Furthermore, were I inclined to convert LVNV's motion to dismiss into one for summary judgment, at this stage in the lawsuit, I would deny it. The ACDVs do not show that LVNV complied with all of the requirements of furnishers under § 1681s-2(b), because whether or not the ACDVs sufficiently demonstrate that LVNV complied with its FCRA duties is an issue of fact to be determined by the factfinder. See Gorman v. Experian Info. Solutions, Inc., No. 07-CV-1846, 2008 WL 4934047, at *8 (S.D.N.Y. Nov. 19, 2008). Moreover, the ACDVs alone do not answer the question of whether LVNV " conducted a reasonable investigation with respect to the disputed information ( see § 1681s-2(b)(1)(A); Okocha v. HSBC Bank USA, N.A., 700 F.Supp.2d 369, 374 (S.D.N.Y. 2010)), " reviewed all relevant information provided by the consumer reporting agency" (§ 1681s-2(b)(1)(B)), or " permanently block[ed] the reporting of that item of information" (§ 1681s-2(b)(1)(E)(iii)). See Dickman v. Verizon Comm., Inc., 876 F.Supp.2d 166, 173-74 (E.D.N.Y. 2012). The ACDVs are evidence for trial, not for dismissal of Clarke's FCRA claims in favor of LVNV.

For the reasons discussed, LVNV's motion to dismiss Clarke's FCRA claims is denied.

II. Clarke's FDCPA claims are dismissed for lack of standing.

In Count Seven, Clarke asserts claims against LVNV under FDCPA § § 1692d, e(2)(A), e(8), e(10), and f. LVNV argues that Clarke does not have standing to assert his FDCPA claims. Def.'s Mem. at 8-9. LVNV is correct.

The FDCPA " grants a private right of action to a consumer who receives a communication that violates the Act." Jacobson v. Healthcare Fin. Servs., Inc., 516 F.3d 85, 91 (2d Cir. 2008) (citing 15 U.S.C. § 1692k). The FDCPA " was passed to protect consumers from deceptive or harassing actions taken by debt collectors." Kropelnicki v. Siegel, 290 F.3d 118, 127 (2d Cir. 2002).

The FDCPA forbids " debt collectors, " from, in connection with the collection of a debt, inter alia, (1) engaging in " any conduct the natural consequence of which is to harass, oppress, or abuse any person, " 15 U.S.C. § 1692d, making a " false, deceptive, or misleading representation, " 15 U.S.C. § 1692e, or (3) using " unfair or unconscionable means" to attempt to collect a debt, 15 U.S.C. § 1692f. See Sykes v. Mel Harris and Assocs., LLC, 757 F.Supp.2d 413, 420-21 (S.D.N.Y. 2010).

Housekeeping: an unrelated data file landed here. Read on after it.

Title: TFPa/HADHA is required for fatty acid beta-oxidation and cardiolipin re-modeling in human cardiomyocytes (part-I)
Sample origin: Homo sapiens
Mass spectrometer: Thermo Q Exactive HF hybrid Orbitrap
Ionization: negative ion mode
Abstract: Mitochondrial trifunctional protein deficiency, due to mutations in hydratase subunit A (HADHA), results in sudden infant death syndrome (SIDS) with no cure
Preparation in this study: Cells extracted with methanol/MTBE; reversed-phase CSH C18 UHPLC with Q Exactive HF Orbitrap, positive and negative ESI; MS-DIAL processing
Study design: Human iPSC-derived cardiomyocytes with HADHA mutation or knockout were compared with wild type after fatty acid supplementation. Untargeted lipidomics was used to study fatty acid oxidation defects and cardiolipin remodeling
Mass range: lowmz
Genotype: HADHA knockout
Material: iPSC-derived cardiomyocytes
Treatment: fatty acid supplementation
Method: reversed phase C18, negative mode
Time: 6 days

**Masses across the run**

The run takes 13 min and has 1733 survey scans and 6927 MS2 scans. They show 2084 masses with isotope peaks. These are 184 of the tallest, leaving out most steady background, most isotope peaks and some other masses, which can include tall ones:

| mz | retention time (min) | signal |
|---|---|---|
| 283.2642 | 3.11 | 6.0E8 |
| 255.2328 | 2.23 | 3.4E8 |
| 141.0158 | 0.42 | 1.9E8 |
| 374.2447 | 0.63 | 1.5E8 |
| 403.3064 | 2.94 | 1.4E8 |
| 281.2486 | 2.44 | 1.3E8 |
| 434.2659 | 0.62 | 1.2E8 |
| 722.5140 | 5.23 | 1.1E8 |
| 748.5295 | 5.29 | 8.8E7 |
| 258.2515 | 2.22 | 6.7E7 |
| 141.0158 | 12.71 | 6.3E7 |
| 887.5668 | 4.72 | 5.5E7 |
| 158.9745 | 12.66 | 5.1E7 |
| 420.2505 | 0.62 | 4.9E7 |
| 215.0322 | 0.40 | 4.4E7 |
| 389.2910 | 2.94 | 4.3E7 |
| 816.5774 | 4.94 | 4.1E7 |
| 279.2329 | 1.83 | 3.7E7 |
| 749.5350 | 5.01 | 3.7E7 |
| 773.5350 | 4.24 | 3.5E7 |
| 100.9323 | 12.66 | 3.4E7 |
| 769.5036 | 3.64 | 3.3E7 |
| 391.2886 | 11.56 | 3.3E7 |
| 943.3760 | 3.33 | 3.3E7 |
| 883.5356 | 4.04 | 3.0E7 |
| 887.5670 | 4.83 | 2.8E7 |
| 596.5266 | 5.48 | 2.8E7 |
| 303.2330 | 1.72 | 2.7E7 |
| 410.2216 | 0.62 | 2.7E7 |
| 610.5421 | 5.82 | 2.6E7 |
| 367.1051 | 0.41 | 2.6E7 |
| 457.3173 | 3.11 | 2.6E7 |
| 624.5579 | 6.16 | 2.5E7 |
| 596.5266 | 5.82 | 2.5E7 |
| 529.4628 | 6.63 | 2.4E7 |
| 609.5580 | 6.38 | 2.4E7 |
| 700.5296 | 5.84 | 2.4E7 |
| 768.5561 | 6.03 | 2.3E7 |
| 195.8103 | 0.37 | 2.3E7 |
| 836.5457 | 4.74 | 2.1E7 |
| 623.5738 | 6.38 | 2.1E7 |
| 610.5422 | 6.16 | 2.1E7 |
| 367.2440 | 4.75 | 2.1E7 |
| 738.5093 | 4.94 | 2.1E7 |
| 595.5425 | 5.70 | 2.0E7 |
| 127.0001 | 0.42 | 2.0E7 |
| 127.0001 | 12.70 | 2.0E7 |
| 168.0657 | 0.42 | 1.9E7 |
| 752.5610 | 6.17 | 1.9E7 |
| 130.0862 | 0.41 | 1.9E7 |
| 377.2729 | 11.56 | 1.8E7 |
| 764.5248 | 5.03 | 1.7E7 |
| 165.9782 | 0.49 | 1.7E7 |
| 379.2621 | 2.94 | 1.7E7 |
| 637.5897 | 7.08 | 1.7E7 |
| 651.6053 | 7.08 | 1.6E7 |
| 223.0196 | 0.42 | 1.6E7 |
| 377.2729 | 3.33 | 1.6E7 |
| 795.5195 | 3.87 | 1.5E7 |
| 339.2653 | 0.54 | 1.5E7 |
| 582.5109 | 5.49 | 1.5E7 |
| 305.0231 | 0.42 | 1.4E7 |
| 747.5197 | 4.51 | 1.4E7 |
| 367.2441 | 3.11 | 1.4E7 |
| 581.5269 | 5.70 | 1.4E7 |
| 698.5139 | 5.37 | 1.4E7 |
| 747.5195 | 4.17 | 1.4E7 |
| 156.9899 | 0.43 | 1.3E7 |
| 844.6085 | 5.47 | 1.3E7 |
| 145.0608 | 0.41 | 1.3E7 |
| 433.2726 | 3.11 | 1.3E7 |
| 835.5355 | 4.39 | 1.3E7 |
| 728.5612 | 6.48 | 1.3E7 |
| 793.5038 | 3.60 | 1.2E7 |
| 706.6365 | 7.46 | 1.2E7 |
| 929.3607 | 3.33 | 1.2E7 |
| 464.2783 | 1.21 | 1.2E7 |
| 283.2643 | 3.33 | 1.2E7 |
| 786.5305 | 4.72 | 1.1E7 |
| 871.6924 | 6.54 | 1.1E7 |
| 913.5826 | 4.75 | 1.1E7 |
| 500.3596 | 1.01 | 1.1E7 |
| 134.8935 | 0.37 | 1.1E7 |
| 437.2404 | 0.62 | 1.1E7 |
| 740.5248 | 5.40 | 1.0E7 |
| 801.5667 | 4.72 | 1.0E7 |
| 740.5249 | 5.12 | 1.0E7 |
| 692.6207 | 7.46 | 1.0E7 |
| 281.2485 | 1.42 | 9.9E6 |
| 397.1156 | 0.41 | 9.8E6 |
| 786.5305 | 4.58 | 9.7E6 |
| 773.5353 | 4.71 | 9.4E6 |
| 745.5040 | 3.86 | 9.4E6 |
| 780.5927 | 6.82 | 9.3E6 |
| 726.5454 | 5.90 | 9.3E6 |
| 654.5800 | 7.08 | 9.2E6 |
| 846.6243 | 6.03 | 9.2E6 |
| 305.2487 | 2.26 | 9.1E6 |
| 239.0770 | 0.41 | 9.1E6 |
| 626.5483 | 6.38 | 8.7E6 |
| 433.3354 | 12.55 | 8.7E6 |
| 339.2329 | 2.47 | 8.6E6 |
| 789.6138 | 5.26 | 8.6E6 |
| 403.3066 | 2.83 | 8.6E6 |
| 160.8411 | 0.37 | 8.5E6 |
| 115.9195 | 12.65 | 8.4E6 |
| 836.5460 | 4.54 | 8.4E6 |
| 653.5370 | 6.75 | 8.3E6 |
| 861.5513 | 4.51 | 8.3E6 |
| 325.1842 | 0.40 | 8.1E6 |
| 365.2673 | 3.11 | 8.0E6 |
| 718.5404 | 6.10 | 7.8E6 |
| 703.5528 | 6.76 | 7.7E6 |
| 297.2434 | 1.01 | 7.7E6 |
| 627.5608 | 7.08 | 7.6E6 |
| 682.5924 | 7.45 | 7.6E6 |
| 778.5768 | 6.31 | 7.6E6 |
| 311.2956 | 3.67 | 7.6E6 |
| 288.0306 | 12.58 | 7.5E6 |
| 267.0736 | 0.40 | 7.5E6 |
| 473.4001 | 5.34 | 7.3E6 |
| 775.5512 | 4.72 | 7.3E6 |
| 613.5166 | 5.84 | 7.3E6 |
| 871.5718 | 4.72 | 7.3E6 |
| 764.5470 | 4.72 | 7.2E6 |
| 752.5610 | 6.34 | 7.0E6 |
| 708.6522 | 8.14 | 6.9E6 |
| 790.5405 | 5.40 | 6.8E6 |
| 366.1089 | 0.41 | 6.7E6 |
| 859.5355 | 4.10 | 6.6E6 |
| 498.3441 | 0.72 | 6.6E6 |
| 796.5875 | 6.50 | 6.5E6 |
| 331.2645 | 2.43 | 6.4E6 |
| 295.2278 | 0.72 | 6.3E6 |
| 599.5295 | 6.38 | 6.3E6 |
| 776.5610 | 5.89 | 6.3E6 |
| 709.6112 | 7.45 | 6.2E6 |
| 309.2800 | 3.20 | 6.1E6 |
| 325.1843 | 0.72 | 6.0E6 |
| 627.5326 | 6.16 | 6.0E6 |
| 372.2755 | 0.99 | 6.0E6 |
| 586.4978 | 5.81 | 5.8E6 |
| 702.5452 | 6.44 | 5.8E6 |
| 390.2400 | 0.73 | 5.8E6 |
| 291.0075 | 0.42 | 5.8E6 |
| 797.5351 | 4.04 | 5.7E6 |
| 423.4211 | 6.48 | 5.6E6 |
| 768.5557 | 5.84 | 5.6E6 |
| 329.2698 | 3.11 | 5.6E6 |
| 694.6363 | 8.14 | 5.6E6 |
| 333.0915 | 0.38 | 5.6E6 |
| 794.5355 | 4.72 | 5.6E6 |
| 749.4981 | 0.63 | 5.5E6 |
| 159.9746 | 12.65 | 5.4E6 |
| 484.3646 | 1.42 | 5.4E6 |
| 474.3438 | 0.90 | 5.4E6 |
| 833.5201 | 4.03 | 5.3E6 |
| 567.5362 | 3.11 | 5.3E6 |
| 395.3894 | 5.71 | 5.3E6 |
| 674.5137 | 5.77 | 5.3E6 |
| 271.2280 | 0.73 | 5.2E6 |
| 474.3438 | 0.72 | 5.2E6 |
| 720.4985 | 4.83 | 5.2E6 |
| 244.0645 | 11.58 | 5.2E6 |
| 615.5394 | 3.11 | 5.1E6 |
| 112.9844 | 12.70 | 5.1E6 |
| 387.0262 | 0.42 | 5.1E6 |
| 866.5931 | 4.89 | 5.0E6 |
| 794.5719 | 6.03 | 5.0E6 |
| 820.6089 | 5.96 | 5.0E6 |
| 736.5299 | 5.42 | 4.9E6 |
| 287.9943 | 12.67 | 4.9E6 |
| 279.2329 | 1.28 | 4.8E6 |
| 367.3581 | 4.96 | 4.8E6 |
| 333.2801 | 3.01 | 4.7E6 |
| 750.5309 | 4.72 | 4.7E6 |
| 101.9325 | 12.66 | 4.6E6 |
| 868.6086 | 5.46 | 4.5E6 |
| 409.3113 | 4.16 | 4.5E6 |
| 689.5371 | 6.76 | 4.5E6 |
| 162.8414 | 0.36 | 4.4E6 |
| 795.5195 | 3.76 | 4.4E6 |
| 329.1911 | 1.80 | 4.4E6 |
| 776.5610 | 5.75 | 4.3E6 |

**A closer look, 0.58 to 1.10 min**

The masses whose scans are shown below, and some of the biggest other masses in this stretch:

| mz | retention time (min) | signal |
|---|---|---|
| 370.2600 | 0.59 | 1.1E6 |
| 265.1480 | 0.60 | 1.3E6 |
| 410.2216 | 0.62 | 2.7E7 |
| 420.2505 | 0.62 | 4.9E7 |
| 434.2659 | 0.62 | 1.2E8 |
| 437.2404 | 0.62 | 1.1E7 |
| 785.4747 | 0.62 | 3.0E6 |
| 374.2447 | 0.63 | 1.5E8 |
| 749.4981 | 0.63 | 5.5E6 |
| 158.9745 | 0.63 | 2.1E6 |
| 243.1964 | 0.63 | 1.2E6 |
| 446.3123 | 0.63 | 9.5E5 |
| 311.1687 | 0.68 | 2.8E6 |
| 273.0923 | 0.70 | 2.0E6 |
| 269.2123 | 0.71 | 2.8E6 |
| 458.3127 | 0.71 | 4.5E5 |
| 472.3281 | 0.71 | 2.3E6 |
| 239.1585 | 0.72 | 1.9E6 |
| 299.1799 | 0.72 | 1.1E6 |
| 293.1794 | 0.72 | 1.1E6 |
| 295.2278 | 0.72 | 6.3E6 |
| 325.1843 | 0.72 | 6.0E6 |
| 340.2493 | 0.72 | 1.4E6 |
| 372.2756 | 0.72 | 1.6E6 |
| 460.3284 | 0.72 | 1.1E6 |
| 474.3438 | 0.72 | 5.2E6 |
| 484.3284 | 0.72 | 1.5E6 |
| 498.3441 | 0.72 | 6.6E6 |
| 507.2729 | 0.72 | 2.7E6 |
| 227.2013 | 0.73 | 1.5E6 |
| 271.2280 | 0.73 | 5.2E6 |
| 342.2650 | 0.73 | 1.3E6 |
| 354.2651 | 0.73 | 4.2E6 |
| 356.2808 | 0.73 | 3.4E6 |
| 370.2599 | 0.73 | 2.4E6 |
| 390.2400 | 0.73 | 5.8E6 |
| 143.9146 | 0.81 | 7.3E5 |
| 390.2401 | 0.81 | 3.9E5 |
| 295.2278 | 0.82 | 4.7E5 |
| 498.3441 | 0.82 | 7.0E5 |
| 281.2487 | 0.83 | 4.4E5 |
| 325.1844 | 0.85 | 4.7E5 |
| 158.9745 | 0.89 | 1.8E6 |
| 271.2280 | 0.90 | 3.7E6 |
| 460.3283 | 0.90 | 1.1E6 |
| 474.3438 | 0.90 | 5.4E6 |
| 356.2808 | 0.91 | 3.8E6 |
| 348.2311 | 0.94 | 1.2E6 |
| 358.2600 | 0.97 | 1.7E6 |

To establish a violation under the FDCPA, " the plaintiff must be a 'consumer' who allegedly owes the debt or a person who has been the object of efforts to collect a consumer debt, and (2) the defendant collecting the debt is considered a 'debt collector, ' and (3) the defendant has engaged in any act or omission in violation of FDCPA requirements." Schuh v. Druckman & Sinel, L.L.P., 751 F.Supp.2d 542, 548 (S.D.N.Y. 2010); see Healy v. Jzanus Ltd., No. 02-CV-1061, 2002 WL 31654571, at *2 (E.D.N.Y. Nov. 20, 2002) (citing 15 U.S.C. § 1692(a)).

" Importantly, the Second Circuit in Kropelnicki held that a plaintiff cannot prevail in a claim under the FDCPA merely by showing that the communication from the debt collector conveying information about a debt was transmitted to just anybody." Schuh, 751 F.Supp.2d at 548. " Rather, the plaintiff 'must first show that the [communication conveying information about the debt] was a communication to [ if ]'--that is, a communication to the debtor [it]self." Id. (citing Kropelnicki, 290 F.3d at 130 (emphasis in original)).

Clarke alleges that LVNV " violated [FDCPA] by reporting false and inaccurate credit information and attempting to collect a debt that it had no legal right to collect." Compl. ¶ 129. Clarke provides no further facts about LVNV's " attempt" to collect Clarke's debt. Instead, in Count Seven, Clarke simply recites the numerous elements of each of his FDCPA claims. For example, paragraph 125 of the Complaint states, " Violations of Section 1692e(8) communicating information which is known to be false, " and paragraph 135 states, " Threatening to communicate to any person credit information that is incorrect representing that nonpayment of any debt." Clarke fails to plead that the false and inaccurate credit information was communicated directly to him, when or how it was communicated to him, or that he actually received any communications -- at all -- from LVNV.

Absent such allegations, Clarke lacks standing to bring FDCPA claims against LVNV. See Kropelnicki, 290 F.3d at 130; Schuh, 751 F.Supp.2d at 548-49; see also Shetiwy v. Midland Credit Mgmt., No. 12-CV-7068, 2014 WL 1257235, at *6, (S.D.N.Y. Mar. 26, 2014).

III. Clarke's state common law claims for defamation and intentional and negligent infliction of emotional distress are preempted by FCRA.

In Counts Eight and Nine, Clarke asserts state common law claims for defamation, and intentional and negligent infliction of emotional distress. Clarke alleges that LVNV recklessly, knowingly, or intentionally published, disseminated, or otherwise reported false, inaccurate, and derogatory information to credit reporting agencies. See Compl. ¶ ¶ 141-146.

LVNV argues that Clarke's state law claims are preempted by FCRA. LVNV is correct, and Clarke's state law claims are dismissed.

Section 1681t(b)(1)(F) of the FCRA states, in relevant part,

No requirement or prohibition may be imposed under the laws of any State--
(1) with respect to any subject matter regulated under--
(F) section 1681s-2 of this title, relating to the responsibilities of persons who furnish information to consumer reporting agencies....